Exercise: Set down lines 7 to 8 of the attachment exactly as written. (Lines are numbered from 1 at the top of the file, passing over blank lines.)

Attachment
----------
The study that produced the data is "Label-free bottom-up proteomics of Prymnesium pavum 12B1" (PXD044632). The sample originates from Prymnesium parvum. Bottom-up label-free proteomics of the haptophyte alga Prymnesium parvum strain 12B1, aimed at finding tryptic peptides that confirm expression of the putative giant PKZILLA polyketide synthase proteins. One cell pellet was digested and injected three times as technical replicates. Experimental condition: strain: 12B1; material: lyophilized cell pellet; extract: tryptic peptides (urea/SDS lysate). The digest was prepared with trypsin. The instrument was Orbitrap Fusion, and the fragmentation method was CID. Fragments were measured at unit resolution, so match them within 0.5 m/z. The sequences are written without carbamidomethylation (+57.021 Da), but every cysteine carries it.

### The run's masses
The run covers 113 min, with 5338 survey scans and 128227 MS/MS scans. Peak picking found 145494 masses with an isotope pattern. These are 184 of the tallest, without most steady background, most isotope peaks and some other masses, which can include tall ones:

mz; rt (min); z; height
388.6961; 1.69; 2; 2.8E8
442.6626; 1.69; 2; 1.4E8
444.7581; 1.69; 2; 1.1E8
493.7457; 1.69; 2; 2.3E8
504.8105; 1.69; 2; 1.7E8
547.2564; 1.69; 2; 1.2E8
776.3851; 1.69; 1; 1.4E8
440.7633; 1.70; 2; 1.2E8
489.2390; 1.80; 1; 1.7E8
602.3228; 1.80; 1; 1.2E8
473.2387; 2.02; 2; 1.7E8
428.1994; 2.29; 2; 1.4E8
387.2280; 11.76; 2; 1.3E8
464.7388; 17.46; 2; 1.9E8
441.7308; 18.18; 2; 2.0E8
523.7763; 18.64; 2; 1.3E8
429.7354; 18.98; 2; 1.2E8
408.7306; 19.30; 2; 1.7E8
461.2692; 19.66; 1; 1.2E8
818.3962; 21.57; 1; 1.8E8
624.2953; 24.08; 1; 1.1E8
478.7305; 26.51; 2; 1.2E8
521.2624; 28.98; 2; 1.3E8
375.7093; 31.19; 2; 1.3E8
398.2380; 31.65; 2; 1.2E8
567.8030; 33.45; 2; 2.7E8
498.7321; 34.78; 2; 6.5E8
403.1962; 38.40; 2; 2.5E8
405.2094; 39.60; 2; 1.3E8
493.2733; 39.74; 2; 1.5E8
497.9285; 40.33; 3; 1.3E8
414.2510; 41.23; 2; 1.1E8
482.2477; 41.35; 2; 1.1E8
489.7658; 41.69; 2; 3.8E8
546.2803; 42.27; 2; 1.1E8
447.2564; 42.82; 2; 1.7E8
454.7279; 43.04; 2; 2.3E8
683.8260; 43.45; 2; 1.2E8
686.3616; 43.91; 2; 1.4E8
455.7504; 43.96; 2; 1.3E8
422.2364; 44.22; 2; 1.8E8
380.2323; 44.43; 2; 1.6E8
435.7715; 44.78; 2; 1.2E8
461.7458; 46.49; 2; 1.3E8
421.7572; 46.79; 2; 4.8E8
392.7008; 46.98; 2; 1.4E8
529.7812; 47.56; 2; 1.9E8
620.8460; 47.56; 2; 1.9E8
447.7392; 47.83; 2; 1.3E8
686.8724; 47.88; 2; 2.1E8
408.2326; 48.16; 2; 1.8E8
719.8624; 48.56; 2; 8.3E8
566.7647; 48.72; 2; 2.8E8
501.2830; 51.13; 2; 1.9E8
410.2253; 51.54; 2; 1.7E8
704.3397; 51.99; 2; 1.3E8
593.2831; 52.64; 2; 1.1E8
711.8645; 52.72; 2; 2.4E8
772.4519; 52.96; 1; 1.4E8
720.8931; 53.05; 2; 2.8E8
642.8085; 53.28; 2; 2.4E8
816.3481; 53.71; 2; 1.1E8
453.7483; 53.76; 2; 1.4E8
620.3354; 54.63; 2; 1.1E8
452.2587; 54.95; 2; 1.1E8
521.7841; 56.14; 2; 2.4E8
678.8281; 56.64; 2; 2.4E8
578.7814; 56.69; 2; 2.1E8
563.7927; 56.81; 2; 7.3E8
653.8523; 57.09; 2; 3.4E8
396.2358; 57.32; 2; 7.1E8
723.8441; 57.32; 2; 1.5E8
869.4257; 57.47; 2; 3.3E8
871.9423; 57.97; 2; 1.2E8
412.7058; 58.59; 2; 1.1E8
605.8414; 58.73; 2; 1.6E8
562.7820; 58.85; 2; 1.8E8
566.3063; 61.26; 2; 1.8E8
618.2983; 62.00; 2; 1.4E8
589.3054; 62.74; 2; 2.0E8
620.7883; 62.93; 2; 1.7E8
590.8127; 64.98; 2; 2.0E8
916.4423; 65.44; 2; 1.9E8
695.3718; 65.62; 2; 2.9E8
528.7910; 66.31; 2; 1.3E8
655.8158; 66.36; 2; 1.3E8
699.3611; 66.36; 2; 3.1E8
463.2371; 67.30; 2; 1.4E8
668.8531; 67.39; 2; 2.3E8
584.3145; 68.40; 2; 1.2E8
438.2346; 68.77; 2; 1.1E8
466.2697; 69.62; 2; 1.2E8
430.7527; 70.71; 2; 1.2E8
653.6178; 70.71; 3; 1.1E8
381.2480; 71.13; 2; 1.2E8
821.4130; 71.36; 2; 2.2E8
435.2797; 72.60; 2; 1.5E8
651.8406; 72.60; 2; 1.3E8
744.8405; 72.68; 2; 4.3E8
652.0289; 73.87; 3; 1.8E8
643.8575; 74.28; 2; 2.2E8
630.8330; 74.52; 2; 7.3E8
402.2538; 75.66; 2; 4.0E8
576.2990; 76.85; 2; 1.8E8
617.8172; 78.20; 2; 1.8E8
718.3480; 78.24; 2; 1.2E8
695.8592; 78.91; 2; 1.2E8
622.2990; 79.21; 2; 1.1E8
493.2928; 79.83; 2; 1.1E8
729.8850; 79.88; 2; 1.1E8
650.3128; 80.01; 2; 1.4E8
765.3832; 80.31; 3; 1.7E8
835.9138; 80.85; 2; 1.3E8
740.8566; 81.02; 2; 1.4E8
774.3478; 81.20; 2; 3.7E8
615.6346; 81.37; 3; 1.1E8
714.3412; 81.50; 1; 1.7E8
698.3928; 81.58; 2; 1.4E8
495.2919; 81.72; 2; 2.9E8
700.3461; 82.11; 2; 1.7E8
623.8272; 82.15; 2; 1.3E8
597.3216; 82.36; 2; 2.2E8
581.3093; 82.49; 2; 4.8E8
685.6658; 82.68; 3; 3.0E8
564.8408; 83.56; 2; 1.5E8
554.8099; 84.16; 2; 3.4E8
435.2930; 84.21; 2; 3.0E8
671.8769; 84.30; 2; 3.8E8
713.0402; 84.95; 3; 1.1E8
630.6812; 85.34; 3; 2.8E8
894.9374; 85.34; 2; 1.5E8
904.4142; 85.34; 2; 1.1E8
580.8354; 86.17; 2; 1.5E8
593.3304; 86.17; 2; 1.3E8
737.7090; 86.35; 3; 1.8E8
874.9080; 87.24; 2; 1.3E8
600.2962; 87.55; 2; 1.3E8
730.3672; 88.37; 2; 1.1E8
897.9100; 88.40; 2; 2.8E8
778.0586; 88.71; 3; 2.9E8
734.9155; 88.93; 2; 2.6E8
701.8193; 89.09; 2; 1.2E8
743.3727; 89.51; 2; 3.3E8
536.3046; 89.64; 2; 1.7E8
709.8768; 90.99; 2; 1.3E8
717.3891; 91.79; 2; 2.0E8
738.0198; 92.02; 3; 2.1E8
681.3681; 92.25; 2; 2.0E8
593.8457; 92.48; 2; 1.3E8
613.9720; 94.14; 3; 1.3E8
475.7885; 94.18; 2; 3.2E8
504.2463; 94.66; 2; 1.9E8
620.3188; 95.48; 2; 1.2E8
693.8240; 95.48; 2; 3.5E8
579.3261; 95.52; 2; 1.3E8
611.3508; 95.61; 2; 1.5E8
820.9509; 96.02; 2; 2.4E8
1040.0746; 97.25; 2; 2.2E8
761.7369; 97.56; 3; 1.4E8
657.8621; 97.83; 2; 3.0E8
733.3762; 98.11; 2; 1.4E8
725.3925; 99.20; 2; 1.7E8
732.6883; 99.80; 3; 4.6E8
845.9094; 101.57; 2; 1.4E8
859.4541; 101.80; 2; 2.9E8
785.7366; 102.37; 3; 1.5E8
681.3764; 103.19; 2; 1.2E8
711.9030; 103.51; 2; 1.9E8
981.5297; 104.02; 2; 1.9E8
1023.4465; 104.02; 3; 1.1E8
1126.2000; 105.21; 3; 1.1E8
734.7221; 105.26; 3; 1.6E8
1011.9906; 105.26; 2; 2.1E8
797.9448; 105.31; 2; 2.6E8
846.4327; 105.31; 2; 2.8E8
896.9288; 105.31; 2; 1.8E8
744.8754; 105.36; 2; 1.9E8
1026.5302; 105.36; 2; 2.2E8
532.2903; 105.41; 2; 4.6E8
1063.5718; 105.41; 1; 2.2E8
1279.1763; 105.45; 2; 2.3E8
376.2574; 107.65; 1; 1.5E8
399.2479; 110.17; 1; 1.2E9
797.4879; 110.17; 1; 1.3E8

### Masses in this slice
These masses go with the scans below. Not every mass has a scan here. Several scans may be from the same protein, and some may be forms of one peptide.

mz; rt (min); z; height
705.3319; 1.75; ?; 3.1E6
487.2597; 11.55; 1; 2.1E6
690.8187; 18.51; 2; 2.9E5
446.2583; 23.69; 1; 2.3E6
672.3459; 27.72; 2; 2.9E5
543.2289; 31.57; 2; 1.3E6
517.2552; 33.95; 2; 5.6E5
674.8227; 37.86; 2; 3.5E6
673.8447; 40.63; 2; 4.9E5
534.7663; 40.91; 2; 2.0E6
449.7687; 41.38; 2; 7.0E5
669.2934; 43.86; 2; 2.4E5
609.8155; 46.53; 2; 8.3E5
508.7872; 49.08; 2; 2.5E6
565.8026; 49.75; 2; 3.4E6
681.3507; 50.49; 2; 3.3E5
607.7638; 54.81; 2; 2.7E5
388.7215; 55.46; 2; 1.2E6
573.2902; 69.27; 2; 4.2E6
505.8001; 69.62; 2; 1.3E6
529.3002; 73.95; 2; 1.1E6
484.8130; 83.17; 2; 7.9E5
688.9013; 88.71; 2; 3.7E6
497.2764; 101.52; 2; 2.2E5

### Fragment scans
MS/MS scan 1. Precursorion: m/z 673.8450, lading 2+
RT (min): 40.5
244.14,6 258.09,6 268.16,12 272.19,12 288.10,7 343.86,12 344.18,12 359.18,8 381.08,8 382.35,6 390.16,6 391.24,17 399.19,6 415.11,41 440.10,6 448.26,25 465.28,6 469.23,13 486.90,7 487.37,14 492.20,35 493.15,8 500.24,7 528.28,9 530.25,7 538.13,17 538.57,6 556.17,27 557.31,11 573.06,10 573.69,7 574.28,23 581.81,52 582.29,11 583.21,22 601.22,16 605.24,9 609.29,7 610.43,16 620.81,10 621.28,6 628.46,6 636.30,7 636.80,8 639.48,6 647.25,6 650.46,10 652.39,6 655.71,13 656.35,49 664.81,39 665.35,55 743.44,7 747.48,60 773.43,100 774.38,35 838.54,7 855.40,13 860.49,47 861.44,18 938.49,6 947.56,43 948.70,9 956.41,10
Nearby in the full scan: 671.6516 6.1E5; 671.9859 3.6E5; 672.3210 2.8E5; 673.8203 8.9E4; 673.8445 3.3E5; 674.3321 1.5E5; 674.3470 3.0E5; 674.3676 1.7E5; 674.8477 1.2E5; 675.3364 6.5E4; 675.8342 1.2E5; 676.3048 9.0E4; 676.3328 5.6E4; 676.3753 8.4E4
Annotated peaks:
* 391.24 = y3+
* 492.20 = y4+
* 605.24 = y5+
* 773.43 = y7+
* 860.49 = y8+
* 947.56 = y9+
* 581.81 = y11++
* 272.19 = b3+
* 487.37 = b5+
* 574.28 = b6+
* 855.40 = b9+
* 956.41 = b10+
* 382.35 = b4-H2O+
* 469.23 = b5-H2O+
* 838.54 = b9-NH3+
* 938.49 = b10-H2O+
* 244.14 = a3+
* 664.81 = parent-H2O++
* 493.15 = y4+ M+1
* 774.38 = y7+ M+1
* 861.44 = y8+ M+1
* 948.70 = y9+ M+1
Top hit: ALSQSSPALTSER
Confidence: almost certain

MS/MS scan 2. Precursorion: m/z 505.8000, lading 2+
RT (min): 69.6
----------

444.7581; 1.69; 2; 1.1E8
493.7457; 1.69; 2; 2.3E8